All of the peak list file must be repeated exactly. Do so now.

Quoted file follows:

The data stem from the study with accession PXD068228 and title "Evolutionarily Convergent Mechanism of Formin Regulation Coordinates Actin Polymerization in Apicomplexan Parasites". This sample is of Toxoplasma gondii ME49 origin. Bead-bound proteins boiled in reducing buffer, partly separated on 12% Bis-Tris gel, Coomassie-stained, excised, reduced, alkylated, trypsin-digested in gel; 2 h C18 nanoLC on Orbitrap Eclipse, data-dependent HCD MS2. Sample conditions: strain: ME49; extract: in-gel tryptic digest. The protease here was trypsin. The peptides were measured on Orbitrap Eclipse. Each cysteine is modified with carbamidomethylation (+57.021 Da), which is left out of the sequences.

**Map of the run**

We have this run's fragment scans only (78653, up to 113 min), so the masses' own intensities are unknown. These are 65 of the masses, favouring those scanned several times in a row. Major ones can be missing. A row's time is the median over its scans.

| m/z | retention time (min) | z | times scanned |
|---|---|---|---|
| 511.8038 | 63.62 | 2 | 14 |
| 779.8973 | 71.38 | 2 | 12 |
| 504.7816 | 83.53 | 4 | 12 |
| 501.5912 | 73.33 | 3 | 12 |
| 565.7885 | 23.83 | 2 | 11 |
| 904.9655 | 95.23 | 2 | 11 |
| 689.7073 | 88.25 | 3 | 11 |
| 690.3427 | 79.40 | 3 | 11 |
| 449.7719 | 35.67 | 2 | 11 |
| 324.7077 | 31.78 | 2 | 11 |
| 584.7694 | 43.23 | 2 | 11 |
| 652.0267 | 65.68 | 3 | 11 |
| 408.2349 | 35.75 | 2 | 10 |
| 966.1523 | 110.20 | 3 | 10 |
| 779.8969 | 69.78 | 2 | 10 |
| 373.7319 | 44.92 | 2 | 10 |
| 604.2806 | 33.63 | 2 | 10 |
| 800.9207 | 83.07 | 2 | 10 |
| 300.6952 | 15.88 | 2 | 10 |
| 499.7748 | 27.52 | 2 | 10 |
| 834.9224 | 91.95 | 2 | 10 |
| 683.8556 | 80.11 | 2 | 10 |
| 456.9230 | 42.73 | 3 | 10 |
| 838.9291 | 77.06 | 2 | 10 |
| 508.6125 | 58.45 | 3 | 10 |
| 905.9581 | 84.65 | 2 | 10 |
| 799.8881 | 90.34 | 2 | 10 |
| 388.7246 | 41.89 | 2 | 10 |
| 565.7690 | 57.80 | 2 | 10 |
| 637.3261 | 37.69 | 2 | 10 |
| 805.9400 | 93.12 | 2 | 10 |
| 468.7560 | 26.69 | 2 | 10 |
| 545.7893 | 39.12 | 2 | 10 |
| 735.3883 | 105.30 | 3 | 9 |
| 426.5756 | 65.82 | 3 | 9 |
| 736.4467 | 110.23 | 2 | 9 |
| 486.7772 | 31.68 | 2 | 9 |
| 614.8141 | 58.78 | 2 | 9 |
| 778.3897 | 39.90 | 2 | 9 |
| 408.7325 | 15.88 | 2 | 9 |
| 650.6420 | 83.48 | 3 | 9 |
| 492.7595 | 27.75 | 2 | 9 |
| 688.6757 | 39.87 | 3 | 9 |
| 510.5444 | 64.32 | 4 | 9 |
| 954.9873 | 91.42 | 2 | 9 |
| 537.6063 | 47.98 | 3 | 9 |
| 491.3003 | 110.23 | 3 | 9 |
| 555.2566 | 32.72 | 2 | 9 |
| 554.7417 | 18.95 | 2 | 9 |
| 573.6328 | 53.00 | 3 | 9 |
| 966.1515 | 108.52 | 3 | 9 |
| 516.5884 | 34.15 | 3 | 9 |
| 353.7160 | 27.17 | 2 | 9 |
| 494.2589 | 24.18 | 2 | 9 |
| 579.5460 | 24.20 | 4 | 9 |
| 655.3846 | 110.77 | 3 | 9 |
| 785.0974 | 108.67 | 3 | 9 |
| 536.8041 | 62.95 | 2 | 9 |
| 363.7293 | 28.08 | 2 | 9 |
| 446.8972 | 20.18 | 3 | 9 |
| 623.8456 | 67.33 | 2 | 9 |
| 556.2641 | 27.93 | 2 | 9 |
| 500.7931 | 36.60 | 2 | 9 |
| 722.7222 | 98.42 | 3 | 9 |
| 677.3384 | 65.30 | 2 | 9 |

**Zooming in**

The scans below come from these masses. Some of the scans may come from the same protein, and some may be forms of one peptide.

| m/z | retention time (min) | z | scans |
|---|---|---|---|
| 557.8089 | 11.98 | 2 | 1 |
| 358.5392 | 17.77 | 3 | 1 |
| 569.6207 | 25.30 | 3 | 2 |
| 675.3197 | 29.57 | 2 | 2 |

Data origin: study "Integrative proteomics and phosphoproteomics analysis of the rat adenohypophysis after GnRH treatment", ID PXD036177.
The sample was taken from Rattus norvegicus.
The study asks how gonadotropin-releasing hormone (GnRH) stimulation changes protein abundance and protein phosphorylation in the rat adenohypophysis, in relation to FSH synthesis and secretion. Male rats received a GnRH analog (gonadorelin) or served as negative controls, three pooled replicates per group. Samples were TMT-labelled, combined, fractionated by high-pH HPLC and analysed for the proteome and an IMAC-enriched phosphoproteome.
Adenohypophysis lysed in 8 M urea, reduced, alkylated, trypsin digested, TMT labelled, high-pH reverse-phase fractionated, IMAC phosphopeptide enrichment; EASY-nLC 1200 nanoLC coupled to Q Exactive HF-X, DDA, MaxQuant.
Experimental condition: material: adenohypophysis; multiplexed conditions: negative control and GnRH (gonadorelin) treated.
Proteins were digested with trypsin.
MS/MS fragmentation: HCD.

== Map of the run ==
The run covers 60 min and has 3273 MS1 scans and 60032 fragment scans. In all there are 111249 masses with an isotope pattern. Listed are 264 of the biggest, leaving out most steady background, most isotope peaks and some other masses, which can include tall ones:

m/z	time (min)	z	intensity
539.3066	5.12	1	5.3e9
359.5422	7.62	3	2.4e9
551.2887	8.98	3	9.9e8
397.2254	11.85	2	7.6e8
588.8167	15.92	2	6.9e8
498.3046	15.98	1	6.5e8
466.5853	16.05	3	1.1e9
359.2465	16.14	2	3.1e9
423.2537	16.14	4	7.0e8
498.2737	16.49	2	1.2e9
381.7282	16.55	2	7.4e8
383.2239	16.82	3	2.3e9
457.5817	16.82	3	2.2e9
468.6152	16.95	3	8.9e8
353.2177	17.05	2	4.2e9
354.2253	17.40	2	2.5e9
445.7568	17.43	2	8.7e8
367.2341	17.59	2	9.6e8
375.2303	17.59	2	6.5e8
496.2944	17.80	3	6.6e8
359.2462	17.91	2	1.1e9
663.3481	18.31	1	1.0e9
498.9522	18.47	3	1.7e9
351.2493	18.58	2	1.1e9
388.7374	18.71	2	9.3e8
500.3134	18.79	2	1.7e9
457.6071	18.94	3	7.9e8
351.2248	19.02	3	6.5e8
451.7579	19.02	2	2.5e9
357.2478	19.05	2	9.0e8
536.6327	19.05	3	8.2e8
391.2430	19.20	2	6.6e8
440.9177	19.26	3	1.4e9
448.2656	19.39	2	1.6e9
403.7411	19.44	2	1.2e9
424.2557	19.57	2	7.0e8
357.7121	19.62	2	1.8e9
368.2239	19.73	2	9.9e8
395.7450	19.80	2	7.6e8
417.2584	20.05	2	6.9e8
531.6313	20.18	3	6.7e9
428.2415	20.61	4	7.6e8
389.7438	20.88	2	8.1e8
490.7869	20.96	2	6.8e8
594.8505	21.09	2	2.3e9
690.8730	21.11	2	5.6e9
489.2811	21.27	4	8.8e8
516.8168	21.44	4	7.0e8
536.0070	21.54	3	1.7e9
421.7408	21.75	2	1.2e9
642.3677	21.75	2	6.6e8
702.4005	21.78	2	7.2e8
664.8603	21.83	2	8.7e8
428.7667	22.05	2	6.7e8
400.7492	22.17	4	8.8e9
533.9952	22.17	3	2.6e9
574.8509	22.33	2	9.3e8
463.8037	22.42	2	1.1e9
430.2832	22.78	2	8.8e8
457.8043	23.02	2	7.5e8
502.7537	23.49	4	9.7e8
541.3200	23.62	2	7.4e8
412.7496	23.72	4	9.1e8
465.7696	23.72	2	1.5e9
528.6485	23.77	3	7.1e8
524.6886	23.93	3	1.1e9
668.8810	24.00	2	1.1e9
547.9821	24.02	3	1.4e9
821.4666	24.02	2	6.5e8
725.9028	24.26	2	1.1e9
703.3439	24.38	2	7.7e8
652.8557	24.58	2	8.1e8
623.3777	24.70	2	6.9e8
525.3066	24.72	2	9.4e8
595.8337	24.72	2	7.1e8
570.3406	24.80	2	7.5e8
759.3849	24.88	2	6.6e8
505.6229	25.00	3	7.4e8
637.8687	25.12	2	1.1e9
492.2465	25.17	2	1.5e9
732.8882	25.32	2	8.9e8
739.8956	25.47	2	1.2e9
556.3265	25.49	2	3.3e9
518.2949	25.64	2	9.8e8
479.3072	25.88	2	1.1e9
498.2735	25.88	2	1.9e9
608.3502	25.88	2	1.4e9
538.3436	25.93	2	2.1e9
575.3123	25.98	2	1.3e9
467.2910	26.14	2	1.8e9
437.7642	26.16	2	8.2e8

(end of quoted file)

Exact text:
The data stem from the study with accession PXD068228 and title "Evolutionarily Convergent Mechanism of Formin Regulation Coordinates Actin Polymerization in Apicomplexan Parasites". This sample is of Toxoplasma gondii ME49 origin. Bead-bound proteins boiled in reducing buffer, partly separated on 12% Bis-Tris gel, Coomassie-stained, excised, reduced, alkylated, trypsin-digested in gel; 2 h C18 nanoLC on Orbitrap Eclipse, data-dependent HCD MS2. Sample conditions: strain: ME49; extract: in-gel tryptic digest. The protease here was trypsin. The peptides were measured on Orbitrap Eclipse. Each cysteine is modified with carbamidomethylation (+57.021 Da), which is left out of the sequences.

**Map of the run**

We have this run's fragment scans only (78653, up to 113 min), so the masses' own intensities are unknown. These are 65 of the masses, favouring those scanned several times in a row. Major ones can be missing. A row's time is the median over its scans.

| m/z | retention time (min) | z | times scanned |
|---|---|---|---|
| 511.8038 | 63.62 | 2 | 14 |
| 779.8973 | 71.38 | 2 | 12 |
| 504.7816 | 83.53 | 4 | 12 |
| 501.5912 | 73.33 | 3 | 12 |
| 565.7885 | 23.83 | 2 | 11 |
| 904.9655 | 95.23 | 2 | 11 |
| 689.7073 | 88.25 | 3 | 11 |
| 690.3427 | 79.40 | 3 | 11 |
| 449.7719 | 35.67 | 2 | 11 |
| 324.7077 | 31.78 | 2 | 11 |
| 584.7694 | 43.23 | 2 | 11 |
| 652.0267 | 65.68 | 3 | 11 |
| 408.2349 | 35.75 | 2 | 10 |
| 966.1523 | 110.20 | 3 | 10 |
| 779.8969 | 69.78 | 2 | 10 |
| 373.7319 | 44.92 | 2 | 10 |
| 604.2806 | 33.63 | 2 | 10 |
| 800.9207 | 83.07 | 2 | 10 |
| 300.6952 | 15.88 | 2 | 10 |
| 499.7748 | 27.52 | 2 | 10 |
| 834.9224 | 91.95 | 2 | 10 |
| 683.8556 | 80.11 | 2 | 10 |
| 456.9230 | 42.73 | 3 | 10 |
| 838.9291 | 77.06 | 2 | 10 |
| 508.6125 | 58.45 | 3 | 10 |
| 905.9581 | 84.65 | 2 | 10 |
| 799.8881 | 90.34 | 2 | 10 |
| 388.7246 | 41.89 | 2 | 10 |
| 565.7690 | 57.80 | 2 | 10 |
| 637.3261 | 37.69 | 2 | 10 |
| 805.9400 | 93.12 | 2 | 10 |
| 468.7560 | 26.69 | 2 | 10 |
| 545.7893 | 39.12 | 2 | 10 |
| 735.3883 | 105.30 | 3 | 9 |
| 426.5756 | 65.82 | 3 | 9 |
| 736.4467 | 110.23 | 2 | 9 |
| 486.7772 | 31.68 | 2 | 9 |
| 614.8141 | 58.78 | 2 | 9 |
| 778.3897 | 39.90 | 2 | 9 |
| 408.7325 | 15.88 | 2 | 9 |
| 650.6420 | 83.48 | 3 | 9 |
| 492.7595 | 27.75 | 2 | 9 |
| 688.6757 | 39.87 | 3 | 9 |
| 510.5444 | 64.32 | 4 | 9 |
| 954.9873 | 91.42 | 2 | 9 |
| 537.6063 | 47.98 | 3 | 9 |
| 491.3003 | 110.23 | 3 | 9 |
| 555.2566 | 32.72 | 2 | 9 |
| 554.7417 | 18.95 | 2 | 9 |
| 573.6328 | 53.00 | 3 | 9 |
| 966.1515 | 108.52 | 3 | 9 |
| 516.5884 | 34.15 | 3 | 9 |
| 353.7160 | 27.17 | 2 | 9 |
| 494.2589 | 24.18 | 2 | 9 |
| 579.5460 | 24.20 | 4 | 9 |
| 655.3846 | 110.77 | 3 | 9 |
| 785.0974 | 108.67 | 3 | 9 |
| 536.8041 | 62.95 | 2 | 9 |
| 363.7293 | 28.08 | 2 | 9 |
| 446.8972 | 20.18 | 3 | 9 |
| 623.8456 | 67.33 | 2 | 9 |
| 556.2641 | 27.93 | 2 | 9 |
| 500.7931 | 36.60 | 2 | 9 |
| 722.7222 | 98.42 | 3 | 9 |
| 677.3384 | 65.30 | 2 | 9 |

**Zooming in**

The scans below come from these masses. Some of the scans may come from the same protein, and some may be forms of one peptide.

| m/z | retention time (min) | z | scans |
|---|---|---|---|
| 557.8089 | 11.98 | 2 | 1 |
| 358.5392 | 17.77 | 3 | 1 |
| 569.6207 | 25.30 | 3 | 2 |
| 675.3197 | 29.57 | 2 | 2 |

Data origin: study "Integrative proteomics and phosphoproteomics analysis of the rat adenohypophysis after GnRH treatment", ID PXD036177.
The sample was taken from Rattus norvegicus.
The study asks how gonadotropin-releasing hormone (GnRH) stimulation changes protein abundance and protein phosphorylation in the rat adenohypophysis, in relation to FSH synthesis and secretion. Male rats received a GnRH analog (gonadorelin) or served as negative controls, three pooled replicates per group. Samples were TMT-labelled, combined, fractionated by high-pH HPLC and analysed for the proteome and an IMAC-enriched phosphoproteome.
Adenohypophysis lysed in 8 M urea, reduced, alkylated, trypsin digested, TMT labelled, high-pH reverse-phase fractionated, IMAC phosphopeptide enrichment; EASY-nLC 1200 nanoLC coupled to Q Exactive HF-X, DDA, MaxQuant.
Experimental condition: material: adenohypophysis; multiplexed conditions: negative control and GnRH (gonadorelin) treated.
Proteins were digested with trypsin.
MS/MS fragmentation: HCD.

== Map of the run ==
The run covers 60 min and has 3273 MS1 scans and 60032 fragment scans. In all there are 111249 masses with an isotope pattern. Listed are 264 of the biggest, leaving out most steady background, most isotope peaks and some other masses, which can include tall ones:

m/z	time (min)	z	intensity
539.3066	5.12	1	5.3e9
359.5422	7.62	3	2.4e9
551.2887	8.98	3	9.9e8
397.2254	11.85	2	7.6e8
588.8167	15.92	2	6.9e8
498.3046	15.98	1	6.5e8
466.5853	16.05	3	1.1e9
359.2465	16.14	2	3.1e9
423.2537	16.14	4	7.0e8
498.2737	16.49	2	1.2e9
381.7282	16.55	2	7.4e8
383.2239	16.82	3	2.3e9
457.5817	16.82	3	2.2e9
468.6152	16.95	3	8.9e8
353.2177	17.05	2	4.2e9
354.2253	17.40	2	2.5e9
445.7568	17.43	2	8.7e8
367.2341	17.59	2	9.6e8
375.2303	17.59	2	6.5e8
496.2944	17.80	3	6.6e8
359.2462	17.91	2	1.1e9
663.3481	18.31	1	1.0e9
498.9522	18.47	3	1.7e9
351.2493	18.58	2	1.1e9
388.7374	18.71	2	9.3e8
500.3134	18.79	2	1.7e9
457.6071	18.94	3	7.9e8
351.2248	19.02	3	6.5e8
451.7579	19.02	2	2.5e9
357.2478	19.05	2	9.0e8
536.6327	19.05	3	8.2e8
391.2430	19.20	2	6.6e8
440.9177	19.26	3	1.4e9
448.2656	19.39	2	1.6e9
403.7411	19.44	2	1.2e9
424.2557	19.57	2	7.0e8
357.7121	19.62	2	1.8e9
368.2239	19.73	2	9.9e8
395.7450	19.80	2	7.6e8
417.2584	20.05	2	6.9e8
531.6313	20.18	3	6.7e9
428.2415	20.61	4	7.6e8
389.7438	20.88	2	8.1e8
490.7869	20.96	2	6.8e8
594.8505	21.09	2	2.3e9
690.8730	21.11	2	5.6e9
489.2811	21.27	4	8.8e8
516.8168	21.44	4	7.0e8
536.0070	21.54	3	1.7e9
421.7408	21.75	2	1.2e9
642.3677	21.75	2	6.6e8
702.4005	21.78	2	7.2e8
664.8603	21.83	2	8.7e8
428.7667	22.05	2	6.7e8
400.7492	22.17	4	8.8e9
533.9952	22.17	3	2.6e9
574.8509	22.33	2	9.3e8
463.8037	22.42	2	1.1e9
430.2832	22.78	2	8.8e8
457.8043	23.02	2	7.5e8
502.7537	23.49	4	9.7e8
541.3200	23.62	2	7.4e8
412.7496	23.72	4	9.1e8
465.7696	23.72	2	1.5e9
528.6485	23.77	3	7.1e8
524.6886	23.93	3	1.1e9
668.8810	24.00	2	1.1e9
547.9821	24.02	3	1.4e9
821.4666	24.02	2	6.5e8
725.9028	24.26	2	1.1e9
703.3439	24.38	2	7.7e8
652.8557	24.58	2	8.1e8
623.3777	24.70	2	6.9e8
525.3066	24.72	2	9.4e8
595.8337	24.72	2	7.1e8
570.3406	24.80	2	7.5e8
759.3849	24.88	2	6.6e8
505.6229	25.00	3	7.4e8
637.8687	25.12	2	1.1e9
492.2465	25.17	2	1.5e9
732.8882	25.32	2	8.9e8
739.8956	25.47	2	1.2e9
556.3265	25.49	2	3.3e9
518.2949	25.64	2	9.8e8
479.3072	25.88	2	1.1e9
498.2735	25.88	2	1.9e9
608.3502	25.88	2	1.4e9
538.3436	25.93	2	2.1e9
575.3123	25.98	2	1.3e9
467.2910	26.14	2	1.8e9
437.7642	26.16	2	8.2e8